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Fourth Sunday of Great Lent

In the name of the Father, and of the Son, and of the Holy Spir­it.

More than once, brethren, the fact has been men­tioned that on each Sun­day in the Great Fast (i.e., Lent) there are oth­er com­mem­o­ra­tions besides that of the Res­ur­rec­tion. Thus, on this day, the Church glo­ri­fies the right­eous John of the Lad­der, one of the great­est ascetics, which the Church, in speak­ing of them, calls “earth­ly angels and Heav­en­ly men.”

These great ascetics were extra­or­di­nary peo­ple. They com­mand­ed the ele­ments; wild beasts will­ing­ly and read­i­ly obeyed them. For them, there were no mal­adies they could not cure. They walked on the waters as on dry land; all the ele­ments of the world were sub­ject to them, because they lived in God and had the pow­er of grace to over­come the laws of ter­res­tri­al nature. One such ascetic was St. John of the Lad­der.

He was sur­named “of the Lad­der” (Cli­ma­cus) because he wrote an immor­tal work, the “Lad­der of Divine Ascent.” In this work, we see how, by means of thir­ty steps, the Chris­t­ian grad­u­al­ly ascends from below to the heights of supreme spir­i­tu­al per­fec­tion. We see how one virtue leads to anoth­er, as a man ris­es high­er and high­er and final­ly attains to that height where there abides the crown of the virtues, which is called “Chris­t­ian love.”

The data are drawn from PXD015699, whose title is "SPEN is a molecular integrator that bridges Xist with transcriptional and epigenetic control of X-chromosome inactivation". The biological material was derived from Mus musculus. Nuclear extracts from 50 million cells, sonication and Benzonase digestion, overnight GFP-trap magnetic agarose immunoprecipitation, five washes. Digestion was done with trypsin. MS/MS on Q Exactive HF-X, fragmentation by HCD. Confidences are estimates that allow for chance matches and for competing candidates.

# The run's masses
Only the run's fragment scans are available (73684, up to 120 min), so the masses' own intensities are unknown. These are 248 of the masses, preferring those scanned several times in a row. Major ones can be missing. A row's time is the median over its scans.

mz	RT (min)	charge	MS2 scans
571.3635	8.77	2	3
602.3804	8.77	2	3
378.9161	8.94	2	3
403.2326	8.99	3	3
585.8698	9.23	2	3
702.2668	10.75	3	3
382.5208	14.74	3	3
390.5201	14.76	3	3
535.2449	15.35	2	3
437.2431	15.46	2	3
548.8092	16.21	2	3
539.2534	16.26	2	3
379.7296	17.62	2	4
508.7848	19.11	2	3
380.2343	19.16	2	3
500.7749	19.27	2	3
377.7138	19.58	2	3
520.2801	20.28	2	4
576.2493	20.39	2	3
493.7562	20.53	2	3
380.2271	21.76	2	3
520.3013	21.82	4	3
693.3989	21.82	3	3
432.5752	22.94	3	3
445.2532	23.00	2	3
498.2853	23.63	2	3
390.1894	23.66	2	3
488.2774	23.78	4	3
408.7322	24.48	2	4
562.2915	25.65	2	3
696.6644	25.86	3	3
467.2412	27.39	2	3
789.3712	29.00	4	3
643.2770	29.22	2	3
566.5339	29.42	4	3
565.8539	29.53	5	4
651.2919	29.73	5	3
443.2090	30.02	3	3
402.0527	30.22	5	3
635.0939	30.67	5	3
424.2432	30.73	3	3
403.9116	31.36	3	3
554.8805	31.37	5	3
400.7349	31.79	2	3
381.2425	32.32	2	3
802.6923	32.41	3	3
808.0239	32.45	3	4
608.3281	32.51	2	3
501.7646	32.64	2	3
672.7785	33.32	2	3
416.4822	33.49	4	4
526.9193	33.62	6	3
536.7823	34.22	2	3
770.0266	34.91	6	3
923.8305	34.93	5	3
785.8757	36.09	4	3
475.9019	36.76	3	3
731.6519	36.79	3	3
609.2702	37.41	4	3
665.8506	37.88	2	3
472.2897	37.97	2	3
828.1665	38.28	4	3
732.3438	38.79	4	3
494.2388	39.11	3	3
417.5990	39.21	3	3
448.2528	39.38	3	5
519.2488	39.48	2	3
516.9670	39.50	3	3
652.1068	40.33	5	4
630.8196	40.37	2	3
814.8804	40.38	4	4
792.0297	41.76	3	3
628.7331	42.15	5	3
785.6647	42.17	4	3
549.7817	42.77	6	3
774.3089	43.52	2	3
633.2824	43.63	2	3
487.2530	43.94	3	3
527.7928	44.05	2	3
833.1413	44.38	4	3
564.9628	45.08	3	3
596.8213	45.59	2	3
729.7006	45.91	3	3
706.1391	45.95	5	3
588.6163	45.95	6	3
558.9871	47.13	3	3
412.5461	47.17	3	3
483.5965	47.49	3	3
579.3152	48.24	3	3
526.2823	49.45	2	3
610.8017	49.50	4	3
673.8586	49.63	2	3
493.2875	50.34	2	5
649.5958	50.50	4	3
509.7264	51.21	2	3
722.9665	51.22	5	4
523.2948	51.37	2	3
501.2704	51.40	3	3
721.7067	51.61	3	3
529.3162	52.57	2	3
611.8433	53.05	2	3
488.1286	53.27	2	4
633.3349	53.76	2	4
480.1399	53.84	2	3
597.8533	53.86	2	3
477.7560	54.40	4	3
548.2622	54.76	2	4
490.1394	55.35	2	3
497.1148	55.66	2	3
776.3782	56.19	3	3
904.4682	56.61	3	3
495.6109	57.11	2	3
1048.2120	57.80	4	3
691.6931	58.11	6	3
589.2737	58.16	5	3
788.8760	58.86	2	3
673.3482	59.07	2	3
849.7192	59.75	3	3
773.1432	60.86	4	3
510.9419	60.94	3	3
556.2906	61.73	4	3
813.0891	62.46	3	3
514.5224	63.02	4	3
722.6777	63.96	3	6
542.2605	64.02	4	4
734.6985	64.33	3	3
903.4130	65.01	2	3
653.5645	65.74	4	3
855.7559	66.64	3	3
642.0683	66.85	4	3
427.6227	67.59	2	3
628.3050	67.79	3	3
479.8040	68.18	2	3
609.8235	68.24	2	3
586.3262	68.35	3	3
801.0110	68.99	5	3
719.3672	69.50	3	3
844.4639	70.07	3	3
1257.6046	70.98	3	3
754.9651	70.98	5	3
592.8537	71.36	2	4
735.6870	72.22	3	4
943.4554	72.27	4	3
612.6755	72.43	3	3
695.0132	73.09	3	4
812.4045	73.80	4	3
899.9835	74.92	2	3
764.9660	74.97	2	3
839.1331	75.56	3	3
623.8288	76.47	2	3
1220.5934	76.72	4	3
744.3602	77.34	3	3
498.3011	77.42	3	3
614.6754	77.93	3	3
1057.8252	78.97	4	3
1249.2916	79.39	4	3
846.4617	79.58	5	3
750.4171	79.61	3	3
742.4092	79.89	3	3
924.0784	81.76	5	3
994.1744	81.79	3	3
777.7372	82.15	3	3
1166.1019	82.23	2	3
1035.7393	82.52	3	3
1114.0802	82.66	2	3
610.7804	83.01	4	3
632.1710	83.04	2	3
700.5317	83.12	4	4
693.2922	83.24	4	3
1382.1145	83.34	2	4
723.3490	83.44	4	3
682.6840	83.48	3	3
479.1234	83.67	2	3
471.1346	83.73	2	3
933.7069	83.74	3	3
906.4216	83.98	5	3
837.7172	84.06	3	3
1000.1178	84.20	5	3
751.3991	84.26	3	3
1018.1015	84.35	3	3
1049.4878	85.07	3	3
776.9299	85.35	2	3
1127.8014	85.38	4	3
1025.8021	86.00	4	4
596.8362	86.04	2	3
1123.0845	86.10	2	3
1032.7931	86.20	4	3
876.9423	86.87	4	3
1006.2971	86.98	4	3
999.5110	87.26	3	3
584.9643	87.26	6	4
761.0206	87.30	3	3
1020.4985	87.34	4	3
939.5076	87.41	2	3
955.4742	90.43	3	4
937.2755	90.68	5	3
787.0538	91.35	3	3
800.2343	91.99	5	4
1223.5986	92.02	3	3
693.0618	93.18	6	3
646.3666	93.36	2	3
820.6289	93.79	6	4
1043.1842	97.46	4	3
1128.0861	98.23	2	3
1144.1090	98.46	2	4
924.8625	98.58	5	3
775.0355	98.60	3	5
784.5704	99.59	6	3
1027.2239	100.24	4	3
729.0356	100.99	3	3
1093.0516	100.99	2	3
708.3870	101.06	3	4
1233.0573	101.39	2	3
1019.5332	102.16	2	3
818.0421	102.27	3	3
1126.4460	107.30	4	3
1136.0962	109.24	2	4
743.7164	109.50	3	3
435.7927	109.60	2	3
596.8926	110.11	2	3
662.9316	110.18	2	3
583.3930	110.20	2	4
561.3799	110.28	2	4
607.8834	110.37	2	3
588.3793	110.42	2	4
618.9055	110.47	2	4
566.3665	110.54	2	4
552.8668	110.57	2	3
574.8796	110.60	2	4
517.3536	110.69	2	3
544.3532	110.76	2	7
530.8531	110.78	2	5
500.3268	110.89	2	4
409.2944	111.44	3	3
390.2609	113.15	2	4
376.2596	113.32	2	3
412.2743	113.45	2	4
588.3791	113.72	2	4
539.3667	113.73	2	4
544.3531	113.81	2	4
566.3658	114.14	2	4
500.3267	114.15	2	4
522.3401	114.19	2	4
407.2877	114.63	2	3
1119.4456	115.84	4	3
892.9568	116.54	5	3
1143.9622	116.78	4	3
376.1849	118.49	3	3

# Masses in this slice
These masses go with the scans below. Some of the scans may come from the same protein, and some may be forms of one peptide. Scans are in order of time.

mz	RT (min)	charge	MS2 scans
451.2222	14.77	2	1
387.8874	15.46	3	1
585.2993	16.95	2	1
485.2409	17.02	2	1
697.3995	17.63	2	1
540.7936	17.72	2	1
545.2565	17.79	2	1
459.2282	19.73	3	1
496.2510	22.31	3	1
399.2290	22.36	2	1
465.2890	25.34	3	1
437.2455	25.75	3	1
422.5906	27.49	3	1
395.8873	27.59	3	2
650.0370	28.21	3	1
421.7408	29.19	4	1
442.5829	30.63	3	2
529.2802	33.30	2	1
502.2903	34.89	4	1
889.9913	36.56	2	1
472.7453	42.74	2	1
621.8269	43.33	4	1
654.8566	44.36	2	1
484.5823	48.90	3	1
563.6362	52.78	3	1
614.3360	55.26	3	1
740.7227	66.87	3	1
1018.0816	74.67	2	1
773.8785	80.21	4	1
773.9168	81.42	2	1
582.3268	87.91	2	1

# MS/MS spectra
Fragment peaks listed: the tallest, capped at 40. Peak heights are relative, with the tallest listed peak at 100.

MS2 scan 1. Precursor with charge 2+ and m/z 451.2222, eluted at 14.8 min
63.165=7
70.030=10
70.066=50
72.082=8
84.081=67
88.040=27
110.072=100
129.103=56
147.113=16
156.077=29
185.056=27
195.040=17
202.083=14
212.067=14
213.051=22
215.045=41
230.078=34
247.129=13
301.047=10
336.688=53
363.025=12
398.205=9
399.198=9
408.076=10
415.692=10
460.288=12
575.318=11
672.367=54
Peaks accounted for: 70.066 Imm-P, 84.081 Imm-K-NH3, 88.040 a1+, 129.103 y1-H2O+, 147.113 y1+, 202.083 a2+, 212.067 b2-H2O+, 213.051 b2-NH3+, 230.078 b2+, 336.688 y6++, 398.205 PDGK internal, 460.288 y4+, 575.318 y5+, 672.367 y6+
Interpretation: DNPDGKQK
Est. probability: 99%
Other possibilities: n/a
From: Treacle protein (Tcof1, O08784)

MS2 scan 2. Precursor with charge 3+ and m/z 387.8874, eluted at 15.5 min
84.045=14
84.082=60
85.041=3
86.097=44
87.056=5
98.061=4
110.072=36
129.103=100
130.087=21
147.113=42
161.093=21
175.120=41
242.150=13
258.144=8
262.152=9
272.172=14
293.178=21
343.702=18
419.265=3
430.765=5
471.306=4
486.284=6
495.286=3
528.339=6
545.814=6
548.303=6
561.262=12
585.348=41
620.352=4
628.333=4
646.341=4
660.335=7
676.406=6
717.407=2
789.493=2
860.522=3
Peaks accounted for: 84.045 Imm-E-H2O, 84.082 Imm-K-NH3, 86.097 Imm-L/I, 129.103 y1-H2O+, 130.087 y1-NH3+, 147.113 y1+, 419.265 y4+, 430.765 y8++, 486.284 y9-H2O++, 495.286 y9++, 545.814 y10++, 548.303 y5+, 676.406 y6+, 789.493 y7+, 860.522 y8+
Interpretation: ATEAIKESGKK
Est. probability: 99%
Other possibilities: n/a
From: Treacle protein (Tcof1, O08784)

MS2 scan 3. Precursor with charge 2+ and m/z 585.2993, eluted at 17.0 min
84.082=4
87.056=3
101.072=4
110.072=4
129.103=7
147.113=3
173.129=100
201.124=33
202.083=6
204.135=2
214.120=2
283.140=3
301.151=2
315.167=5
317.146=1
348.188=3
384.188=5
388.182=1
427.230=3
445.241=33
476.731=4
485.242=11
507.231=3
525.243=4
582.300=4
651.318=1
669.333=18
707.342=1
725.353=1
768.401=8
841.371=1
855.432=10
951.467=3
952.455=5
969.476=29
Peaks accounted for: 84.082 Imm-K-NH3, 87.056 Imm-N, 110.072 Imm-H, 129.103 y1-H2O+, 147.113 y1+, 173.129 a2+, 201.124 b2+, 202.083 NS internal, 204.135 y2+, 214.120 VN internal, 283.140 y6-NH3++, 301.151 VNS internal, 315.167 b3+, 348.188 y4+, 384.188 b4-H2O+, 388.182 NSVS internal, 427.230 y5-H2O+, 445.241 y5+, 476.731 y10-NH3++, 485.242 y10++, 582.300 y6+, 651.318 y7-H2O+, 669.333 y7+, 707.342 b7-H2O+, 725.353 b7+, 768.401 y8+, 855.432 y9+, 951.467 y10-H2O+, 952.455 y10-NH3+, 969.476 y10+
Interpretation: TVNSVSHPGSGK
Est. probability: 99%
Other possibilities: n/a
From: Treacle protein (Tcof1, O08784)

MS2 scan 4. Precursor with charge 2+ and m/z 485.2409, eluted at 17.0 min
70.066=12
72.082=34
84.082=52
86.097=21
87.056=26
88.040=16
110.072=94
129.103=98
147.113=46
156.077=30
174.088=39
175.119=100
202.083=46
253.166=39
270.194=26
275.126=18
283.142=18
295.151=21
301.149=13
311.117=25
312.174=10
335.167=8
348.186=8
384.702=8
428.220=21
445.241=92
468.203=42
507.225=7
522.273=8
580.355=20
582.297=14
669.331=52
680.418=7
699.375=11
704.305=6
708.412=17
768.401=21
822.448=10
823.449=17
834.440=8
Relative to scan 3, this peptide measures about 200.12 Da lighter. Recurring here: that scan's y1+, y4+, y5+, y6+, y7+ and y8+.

Saint John wrote his immor­tal work espe­cial­ly for the monas­tics, but in the past his “Lad­der” was always favorite read­ing in Rus­sia for any­one zeal­ous to live pious­ly, though he were not a monk. There­in the Saint clear­ly demon­strates how a man pass­es from one step to the next.

Remem­ber, Chris­t­ian soul, that this ascent on high is indis­pens­able for any­one who wish­es to save his soul unto eter­ni­ty.

When we throw a stone up, it ascends until the moment when the pro­pelling force ceas­es to be effec­tu­al. So long as this force acts, the stone trav­els high­er and high­er in its ascent, over­com­ing the force of the earth’s grav­i­ty. But when this force is spent and ceas­es to act, then, as you know, the stone does not remain sus­pend­ed in the air. Imme­di­ate­ly, it begins to fall, and the fur­ther it falls the greater the speed of its fall. This, sole­ly accord­ing to the phys­i­cal laws of ter­res­tri­al grav­i­ty.

So it is also in the spir­i­tu­al life. As a Chris­t­ian grad­u­al­ly ascends, the force of spir­i­tu­al and asceti­cal labours lifts him on high. Our Lord Jesus Christ said: “Strive to enter in through the nar­row gate.” That is, the Chris­t­ian ought to be an ascetic. Not only the monas­tic, but every Chris­t­ian. He must take pains for his soul and his life. He must direct his life on the Chris­t­ian path, and purge his soul of all filth and impu­ri­ty.

Now, if the Chris­t­ian, who is ascend­ing upon this lad­der of spir­i­tu­al per­fec­tion by his strug­gles and ascetic labours, ceas­es from this work and ascetic toil, his soul will not remain in its for­mer con­di­tion; but, like the stone, it will fall to the earth. More and more quick­ly will it drop until, final­ly, if the man does not come to his sens­es, it will cast him down into the very abyss of Hell.